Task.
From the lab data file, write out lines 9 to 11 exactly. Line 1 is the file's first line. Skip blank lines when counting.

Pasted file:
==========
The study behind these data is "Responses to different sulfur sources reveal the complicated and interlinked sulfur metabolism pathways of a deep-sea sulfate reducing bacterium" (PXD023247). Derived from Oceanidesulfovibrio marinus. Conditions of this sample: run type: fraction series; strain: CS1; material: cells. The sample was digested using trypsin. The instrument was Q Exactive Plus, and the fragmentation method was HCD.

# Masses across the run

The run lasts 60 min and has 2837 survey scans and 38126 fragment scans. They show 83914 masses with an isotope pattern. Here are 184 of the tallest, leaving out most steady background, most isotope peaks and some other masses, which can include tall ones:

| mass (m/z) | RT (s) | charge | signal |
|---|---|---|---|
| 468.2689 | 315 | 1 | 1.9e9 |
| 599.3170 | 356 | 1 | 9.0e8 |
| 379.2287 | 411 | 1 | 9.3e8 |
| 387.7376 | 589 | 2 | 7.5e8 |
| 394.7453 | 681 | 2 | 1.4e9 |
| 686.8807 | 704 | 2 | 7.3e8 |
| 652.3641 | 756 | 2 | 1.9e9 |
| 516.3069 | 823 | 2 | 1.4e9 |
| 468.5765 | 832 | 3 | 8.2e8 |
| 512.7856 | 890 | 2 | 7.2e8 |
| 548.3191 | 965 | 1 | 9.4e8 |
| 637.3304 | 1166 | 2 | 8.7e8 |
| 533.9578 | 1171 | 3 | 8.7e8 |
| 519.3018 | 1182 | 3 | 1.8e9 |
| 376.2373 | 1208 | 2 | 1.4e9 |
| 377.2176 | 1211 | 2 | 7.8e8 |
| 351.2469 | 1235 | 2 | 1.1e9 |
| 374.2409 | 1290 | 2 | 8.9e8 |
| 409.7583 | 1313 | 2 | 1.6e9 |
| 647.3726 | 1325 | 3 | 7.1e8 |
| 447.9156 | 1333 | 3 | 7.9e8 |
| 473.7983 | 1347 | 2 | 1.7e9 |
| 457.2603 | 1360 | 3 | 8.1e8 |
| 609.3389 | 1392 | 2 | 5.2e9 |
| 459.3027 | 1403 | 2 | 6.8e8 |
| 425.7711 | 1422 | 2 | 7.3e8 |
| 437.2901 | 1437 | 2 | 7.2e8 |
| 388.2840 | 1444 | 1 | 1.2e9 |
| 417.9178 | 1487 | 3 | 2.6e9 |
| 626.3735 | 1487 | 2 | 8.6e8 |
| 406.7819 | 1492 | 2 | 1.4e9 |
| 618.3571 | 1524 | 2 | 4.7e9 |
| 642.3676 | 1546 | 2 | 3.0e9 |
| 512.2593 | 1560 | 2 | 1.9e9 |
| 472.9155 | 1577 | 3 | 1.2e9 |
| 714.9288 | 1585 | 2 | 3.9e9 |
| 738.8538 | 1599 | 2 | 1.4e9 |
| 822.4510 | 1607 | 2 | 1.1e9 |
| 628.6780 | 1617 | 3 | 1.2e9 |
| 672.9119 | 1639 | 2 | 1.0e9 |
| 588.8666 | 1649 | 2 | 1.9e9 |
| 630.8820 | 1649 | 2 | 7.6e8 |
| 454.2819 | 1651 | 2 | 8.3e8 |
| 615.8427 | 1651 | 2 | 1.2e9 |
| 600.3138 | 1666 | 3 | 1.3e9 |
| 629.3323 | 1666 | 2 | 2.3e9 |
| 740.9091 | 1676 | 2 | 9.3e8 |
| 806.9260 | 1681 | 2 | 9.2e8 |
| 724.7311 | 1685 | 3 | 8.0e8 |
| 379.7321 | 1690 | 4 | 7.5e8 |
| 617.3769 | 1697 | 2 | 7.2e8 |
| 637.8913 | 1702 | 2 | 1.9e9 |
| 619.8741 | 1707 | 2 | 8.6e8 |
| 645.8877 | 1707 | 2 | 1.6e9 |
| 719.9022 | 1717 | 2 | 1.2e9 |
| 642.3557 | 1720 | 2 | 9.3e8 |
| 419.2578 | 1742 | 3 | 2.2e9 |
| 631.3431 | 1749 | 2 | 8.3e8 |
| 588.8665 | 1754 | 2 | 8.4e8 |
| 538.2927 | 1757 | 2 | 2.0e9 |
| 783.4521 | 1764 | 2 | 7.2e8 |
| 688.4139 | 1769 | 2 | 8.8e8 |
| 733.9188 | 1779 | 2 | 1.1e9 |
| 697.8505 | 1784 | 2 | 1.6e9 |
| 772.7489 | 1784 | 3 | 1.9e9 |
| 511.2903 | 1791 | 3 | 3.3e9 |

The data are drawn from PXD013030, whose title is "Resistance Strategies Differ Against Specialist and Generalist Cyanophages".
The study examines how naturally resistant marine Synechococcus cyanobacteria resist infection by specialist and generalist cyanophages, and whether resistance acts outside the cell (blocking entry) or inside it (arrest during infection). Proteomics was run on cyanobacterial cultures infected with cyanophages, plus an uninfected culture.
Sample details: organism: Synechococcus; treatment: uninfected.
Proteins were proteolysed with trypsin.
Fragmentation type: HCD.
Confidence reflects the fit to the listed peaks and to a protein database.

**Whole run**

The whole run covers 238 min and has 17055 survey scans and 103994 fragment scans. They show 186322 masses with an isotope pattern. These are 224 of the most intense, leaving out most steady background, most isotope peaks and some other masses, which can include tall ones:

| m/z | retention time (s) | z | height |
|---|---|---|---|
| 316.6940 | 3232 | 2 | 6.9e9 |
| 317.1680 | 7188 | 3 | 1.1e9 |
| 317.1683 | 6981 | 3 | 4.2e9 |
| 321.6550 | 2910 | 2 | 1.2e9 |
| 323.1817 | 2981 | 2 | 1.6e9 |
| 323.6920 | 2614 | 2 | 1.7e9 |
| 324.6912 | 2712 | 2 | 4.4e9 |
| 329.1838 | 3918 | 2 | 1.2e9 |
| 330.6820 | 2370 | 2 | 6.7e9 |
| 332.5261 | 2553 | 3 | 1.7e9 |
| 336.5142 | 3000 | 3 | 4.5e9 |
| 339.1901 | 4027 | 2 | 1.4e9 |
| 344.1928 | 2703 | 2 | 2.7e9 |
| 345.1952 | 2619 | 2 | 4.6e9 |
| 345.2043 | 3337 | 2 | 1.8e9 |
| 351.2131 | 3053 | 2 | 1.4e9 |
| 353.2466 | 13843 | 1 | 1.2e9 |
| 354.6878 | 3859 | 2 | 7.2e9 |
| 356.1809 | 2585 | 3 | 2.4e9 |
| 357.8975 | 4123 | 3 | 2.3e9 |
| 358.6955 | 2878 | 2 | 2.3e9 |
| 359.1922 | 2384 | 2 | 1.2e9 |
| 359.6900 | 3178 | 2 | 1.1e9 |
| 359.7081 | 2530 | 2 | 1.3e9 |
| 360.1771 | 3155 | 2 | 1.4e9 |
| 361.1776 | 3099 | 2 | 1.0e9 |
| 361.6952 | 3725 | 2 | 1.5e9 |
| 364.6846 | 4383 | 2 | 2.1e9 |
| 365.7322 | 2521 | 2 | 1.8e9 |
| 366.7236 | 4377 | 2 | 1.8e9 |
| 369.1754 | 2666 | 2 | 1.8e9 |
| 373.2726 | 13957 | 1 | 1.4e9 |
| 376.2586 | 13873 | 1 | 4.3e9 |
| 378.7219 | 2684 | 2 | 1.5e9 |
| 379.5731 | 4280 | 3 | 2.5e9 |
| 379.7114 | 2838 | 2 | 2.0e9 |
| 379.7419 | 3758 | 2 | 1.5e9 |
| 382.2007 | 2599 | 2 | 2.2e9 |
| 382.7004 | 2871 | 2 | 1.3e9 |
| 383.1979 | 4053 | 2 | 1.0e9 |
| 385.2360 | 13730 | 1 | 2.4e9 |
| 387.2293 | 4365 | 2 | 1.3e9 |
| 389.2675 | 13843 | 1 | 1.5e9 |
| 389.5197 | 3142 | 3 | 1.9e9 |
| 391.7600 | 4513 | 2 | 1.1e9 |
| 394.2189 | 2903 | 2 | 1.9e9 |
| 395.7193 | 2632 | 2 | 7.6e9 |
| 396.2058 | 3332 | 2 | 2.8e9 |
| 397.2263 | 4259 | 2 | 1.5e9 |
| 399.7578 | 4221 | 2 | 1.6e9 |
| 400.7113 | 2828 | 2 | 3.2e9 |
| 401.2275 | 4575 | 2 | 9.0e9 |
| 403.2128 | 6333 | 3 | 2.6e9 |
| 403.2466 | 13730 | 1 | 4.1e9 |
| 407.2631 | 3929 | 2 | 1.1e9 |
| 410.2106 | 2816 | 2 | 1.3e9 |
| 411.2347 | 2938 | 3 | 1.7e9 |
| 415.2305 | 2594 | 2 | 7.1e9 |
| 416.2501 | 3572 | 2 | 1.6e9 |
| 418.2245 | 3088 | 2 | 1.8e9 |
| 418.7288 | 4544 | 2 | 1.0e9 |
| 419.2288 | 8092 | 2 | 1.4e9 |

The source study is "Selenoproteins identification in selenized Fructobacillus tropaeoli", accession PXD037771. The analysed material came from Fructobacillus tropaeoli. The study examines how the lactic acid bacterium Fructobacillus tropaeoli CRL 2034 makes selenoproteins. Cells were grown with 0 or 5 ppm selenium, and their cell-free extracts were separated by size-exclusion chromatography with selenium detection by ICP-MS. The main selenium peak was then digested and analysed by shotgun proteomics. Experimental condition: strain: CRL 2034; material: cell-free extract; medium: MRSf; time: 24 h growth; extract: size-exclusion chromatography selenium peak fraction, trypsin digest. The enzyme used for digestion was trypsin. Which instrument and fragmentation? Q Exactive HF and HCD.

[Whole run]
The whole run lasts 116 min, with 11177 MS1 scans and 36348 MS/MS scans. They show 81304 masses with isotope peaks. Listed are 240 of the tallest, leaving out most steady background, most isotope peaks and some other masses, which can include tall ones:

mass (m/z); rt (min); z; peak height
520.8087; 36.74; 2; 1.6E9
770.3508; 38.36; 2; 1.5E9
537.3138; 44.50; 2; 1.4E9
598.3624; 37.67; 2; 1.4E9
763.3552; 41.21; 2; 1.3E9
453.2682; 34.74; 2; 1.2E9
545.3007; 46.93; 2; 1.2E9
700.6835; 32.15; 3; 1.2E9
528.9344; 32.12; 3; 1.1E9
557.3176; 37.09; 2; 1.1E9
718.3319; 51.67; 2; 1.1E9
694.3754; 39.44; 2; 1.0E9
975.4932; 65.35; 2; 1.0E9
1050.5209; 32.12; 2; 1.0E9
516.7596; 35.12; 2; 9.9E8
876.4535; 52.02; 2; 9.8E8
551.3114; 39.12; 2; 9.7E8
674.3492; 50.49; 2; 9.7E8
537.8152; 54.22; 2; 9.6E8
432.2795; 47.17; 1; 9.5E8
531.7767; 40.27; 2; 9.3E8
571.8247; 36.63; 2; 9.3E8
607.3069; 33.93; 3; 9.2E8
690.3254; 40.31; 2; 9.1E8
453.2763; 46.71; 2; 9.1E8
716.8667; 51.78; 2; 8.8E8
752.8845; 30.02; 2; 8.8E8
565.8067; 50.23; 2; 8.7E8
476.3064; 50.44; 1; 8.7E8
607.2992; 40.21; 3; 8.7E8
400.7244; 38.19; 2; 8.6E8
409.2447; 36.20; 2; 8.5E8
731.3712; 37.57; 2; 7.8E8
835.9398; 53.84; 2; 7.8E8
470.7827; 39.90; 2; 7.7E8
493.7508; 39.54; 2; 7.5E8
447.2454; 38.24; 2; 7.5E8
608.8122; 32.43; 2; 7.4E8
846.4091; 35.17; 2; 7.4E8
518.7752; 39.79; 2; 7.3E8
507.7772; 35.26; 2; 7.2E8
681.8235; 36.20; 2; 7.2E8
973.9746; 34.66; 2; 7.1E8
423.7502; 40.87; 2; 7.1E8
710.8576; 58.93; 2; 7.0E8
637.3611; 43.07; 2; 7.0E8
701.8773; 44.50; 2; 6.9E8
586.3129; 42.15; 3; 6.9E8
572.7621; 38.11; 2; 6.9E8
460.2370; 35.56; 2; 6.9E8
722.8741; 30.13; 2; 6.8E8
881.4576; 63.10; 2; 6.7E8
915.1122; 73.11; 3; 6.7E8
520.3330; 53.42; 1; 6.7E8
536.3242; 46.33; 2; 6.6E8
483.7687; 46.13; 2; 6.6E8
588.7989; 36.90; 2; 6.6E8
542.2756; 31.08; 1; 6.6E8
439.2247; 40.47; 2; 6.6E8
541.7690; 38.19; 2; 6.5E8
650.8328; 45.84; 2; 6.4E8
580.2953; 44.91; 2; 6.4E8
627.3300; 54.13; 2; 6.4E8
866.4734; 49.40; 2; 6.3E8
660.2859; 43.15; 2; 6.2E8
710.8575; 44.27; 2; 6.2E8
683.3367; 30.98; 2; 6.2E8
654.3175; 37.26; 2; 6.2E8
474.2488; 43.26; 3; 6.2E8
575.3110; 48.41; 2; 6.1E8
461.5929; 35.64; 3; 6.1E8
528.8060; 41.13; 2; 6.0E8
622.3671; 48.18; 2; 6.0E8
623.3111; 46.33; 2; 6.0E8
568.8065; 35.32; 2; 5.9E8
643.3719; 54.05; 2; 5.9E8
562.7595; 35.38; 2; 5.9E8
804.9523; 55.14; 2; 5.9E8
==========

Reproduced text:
| 387.7376 | 589 | 2 | 7.5e8 |
| 394.7453 | 681 | 2 | 1.4e9 |
| 686.8807 | 704 | 2 | 7.3e8 |